Hardware Specialties’ lumber stock includes African mahogany, alder, ash, beech, birch, cherry, fir, hickory, Honduras mahogany, knotty pine, lyptus, maple, Philippine mahogany, poplar, red oak, teak, walnut, white oak, and yellow cedar. Inventory also includes butcher block offerings along with plywood, decking materials, and exotic lumber.

For bigger jobs, Anchorage also has Pacific Alaska Lumber, supplying lumber and building materials to commercial, government, and industrial customers throughout North America since 2007. Often the go-to company for contractors, Pacific Alaska Lumber specializes in imported hardwoods in demand for marine piling, railroad ties, structural timbers, and a wide range of architectural uses.

Utilizing a network of well-respected providers of eco-friendly and sustainable hardwoods in Africa, Asia, and South America, Pacific Alaska Lumber specializes in the direct-source shipment of greenheart, purpleheart, mora, ekki, and apitong. These heartwoods are recommended for cabinets, fine furniture, parquet flooring, tool handles, shipbuilding, and heavy construction, among other things.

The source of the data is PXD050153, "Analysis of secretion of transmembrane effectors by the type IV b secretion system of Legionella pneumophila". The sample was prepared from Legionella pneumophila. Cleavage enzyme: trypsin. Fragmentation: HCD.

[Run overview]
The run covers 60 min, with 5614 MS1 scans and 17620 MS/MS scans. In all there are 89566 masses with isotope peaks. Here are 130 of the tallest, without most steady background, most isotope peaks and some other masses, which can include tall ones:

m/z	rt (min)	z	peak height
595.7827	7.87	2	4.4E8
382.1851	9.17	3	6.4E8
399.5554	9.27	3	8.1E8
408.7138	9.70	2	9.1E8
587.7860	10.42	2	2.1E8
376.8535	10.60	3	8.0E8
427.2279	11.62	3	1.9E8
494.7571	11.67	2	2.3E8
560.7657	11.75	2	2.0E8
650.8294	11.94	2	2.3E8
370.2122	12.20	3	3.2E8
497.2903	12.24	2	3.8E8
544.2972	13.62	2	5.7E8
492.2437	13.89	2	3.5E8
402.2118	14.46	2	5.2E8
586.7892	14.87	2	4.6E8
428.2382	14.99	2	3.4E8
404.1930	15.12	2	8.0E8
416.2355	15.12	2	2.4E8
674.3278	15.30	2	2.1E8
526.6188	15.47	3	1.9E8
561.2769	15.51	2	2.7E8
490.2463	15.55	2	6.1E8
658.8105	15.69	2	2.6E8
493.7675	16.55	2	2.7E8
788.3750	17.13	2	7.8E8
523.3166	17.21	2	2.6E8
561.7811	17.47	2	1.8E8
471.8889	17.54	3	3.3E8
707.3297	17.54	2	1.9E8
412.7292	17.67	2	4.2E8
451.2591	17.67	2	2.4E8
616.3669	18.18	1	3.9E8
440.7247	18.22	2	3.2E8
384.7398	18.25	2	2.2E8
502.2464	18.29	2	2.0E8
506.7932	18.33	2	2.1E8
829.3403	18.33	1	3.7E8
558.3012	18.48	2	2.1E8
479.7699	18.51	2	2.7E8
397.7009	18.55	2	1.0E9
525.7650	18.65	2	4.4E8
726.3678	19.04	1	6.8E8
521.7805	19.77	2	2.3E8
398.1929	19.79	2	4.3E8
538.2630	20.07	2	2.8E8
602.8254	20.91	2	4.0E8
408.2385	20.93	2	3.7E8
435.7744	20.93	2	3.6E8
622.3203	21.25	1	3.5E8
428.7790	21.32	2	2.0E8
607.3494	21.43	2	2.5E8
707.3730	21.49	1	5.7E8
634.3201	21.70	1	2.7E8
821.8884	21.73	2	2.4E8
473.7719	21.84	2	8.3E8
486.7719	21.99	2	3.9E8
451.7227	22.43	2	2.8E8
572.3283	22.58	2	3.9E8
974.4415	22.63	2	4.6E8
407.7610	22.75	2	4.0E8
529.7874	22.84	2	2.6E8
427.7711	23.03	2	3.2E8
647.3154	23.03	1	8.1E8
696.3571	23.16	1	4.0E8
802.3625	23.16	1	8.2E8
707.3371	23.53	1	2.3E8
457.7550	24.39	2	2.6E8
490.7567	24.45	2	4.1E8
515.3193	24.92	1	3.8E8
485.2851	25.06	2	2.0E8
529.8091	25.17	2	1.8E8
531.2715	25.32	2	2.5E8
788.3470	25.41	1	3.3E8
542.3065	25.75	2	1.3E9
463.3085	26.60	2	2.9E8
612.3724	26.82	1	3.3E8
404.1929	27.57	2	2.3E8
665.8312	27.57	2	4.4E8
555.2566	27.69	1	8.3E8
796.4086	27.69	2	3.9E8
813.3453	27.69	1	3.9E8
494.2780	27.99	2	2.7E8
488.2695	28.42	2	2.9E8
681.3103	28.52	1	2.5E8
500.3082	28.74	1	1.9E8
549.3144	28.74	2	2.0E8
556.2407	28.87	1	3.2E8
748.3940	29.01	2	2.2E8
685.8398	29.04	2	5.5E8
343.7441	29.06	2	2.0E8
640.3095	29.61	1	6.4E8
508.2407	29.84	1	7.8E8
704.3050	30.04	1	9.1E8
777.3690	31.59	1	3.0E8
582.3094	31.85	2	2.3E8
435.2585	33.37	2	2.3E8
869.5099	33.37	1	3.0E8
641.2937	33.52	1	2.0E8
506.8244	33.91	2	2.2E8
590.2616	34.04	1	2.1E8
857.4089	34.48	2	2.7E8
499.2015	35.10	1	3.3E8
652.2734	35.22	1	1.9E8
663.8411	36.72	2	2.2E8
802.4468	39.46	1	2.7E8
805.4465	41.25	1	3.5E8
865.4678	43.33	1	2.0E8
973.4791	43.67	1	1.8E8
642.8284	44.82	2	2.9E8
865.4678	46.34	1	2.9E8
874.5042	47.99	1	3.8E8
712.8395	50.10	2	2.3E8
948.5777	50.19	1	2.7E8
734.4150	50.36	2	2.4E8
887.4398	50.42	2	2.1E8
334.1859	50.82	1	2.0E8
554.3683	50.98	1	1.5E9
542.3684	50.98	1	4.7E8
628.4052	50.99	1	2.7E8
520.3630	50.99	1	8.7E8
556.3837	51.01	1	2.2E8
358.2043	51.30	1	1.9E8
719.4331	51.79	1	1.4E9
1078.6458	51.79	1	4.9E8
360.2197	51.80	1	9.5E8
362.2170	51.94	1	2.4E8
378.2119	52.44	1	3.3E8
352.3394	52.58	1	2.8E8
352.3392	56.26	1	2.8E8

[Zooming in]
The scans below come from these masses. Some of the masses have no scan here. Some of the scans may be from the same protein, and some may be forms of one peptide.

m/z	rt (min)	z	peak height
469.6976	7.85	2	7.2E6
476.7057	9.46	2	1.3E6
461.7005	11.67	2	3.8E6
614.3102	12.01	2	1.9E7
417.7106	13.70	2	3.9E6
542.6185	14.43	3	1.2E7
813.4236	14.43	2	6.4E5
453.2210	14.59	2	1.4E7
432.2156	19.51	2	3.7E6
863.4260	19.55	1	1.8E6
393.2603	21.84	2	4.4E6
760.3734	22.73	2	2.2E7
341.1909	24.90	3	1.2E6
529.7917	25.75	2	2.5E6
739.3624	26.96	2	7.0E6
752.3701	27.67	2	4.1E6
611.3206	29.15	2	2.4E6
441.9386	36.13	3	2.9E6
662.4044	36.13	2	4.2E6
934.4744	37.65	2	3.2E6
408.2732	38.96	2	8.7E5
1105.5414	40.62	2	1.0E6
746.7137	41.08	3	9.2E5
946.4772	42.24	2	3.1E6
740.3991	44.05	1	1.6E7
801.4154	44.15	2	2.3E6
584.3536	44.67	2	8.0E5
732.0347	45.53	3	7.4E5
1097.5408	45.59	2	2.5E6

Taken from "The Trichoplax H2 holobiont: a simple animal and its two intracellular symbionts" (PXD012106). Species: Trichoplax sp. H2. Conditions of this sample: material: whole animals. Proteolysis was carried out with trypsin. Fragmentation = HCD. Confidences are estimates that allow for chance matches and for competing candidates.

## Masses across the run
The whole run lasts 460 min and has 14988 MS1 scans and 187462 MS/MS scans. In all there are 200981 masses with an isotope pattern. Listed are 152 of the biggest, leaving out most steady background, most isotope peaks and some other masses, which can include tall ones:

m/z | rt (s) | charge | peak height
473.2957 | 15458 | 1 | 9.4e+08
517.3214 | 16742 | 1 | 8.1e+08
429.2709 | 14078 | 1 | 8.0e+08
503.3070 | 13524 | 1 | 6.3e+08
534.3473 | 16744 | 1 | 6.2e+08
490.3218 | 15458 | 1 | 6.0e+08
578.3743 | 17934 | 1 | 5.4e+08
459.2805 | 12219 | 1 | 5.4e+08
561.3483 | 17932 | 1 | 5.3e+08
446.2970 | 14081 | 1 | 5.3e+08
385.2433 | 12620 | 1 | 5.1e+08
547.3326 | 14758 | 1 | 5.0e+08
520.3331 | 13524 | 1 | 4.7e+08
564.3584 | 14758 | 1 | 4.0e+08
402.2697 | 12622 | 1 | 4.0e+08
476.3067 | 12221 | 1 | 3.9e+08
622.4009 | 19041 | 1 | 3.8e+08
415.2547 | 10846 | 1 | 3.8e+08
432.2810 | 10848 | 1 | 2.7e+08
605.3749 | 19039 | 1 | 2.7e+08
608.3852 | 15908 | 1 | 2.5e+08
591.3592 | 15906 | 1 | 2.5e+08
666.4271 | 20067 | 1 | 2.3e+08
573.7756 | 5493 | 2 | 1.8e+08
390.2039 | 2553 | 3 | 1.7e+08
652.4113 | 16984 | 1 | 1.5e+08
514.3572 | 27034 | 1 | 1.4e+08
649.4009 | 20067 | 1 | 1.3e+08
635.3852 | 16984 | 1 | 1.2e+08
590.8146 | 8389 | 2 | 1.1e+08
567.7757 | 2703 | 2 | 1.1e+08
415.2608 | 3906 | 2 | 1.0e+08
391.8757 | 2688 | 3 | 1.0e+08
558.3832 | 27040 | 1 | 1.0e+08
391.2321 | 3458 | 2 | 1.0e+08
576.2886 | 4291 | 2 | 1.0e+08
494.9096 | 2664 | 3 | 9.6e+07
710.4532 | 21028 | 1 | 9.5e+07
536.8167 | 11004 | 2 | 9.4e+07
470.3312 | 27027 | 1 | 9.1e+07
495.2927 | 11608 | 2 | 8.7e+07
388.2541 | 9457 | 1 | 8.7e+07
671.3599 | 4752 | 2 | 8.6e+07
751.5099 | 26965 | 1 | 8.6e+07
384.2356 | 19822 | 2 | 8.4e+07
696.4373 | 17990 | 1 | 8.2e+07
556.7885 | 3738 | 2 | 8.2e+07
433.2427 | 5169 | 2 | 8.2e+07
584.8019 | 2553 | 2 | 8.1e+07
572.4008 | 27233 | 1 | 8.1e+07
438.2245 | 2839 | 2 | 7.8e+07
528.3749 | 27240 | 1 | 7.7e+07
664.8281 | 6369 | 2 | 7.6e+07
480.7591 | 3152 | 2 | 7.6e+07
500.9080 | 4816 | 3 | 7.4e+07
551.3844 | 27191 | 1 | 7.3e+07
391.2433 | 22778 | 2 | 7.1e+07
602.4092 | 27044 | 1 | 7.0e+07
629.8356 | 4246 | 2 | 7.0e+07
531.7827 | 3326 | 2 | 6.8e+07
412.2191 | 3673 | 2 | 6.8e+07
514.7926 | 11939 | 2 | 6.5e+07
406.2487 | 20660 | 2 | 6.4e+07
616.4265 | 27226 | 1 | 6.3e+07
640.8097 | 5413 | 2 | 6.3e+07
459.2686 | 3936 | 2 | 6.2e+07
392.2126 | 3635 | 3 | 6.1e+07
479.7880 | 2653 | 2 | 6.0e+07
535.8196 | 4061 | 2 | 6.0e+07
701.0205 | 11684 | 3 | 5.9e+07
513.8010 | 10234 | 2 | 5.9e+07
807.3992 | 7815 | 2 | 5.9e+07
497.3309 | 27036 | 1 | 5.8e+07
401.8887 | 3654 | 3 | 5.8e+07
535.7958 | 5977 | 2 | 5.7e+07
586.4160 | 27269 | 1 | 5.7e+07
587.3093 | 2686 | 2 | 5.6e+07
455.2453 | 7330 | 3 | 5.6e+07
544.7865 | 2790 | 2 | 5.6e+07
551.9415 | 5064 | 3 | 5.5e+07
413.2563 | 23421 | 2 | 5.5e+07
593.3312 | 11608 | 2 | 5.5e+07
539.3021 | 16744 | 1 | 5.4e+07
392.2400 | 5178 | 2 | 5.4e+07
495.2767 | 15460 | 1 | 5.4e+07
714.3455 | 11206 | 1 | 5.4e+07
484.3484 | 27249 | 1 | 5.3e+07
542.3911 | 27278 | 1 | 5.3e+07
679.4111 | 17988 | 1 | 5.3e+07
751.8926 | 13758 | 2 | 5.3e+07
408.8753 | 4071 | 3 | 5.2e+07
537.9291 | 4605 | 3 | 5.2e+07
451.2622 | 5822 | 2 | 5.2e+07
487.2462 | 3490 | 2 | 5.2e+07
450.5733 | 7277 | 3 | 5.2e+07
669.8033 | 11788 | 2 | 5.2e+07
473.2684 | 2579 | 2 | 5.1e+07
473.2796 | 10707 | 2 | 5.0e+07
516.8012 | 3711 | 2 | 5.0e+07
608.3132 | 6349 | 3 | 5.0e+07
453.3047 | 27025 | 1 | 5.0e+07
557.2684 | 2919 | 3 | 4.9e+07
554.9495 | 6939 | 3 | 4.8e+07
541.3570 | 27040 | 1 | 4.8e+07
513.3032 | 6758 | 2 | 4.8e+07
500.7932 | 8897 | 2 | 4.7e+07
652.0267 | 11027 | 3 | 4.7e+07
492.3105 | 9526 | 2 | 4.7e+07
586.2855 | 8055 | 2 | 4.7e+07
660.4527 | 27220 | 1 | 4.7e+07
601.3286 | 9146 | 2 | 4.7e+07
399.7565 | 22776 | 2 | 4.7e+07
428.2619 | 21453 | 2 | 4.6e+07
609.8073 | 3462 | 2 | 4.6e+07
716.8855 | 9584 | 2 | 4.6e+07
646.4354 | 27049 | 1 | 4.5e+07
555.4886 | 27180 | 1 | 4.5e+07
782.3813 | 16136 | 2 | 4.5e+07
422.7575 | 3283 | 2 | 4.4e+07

For jobs requiring high-performance products with a high level of cost effectiveness, Pacific Alaska Lumber recommends engineered wood for floor and roof systems, beams, headers, or rim boards for frame construction, noting that these products efficiently use more of the tree while bringing out the best qualities of natural wood.

“We continue to receive business from hobbyists, but when we took over, we started getting more business from contractors.”
Nava Christian
Superior Hardwoods
Pacific Alaska Lumber also provides essential services, including submittals, fabrication, a variety of wood preservative treatments, and logistics.

Pacific Alaska Lumber also produces mats from Pacific Coast softwood timber. The company offers a full range of timber mats, laminated wood mats, and steel framed mats. Pacific Alaska Lumber mats are currently in use for oil and gas exploration, pipeline construction, civil construction, marine construction, and wind power installation, where they protect sensitive terrain from heavy equipment and reduce reclamation costs.

Pacific Alaska Lumber’s roots are in wholesale distribution of construction materials nationwide. The company, based in Lakewood, Washington, has a strong presence in Alaska and Hawaii. Extensive experience in managing the logistics of getting material to remote jobsite locations makes Pacific Alaska Lumber invaluable for large commercial projects throughout Alaska.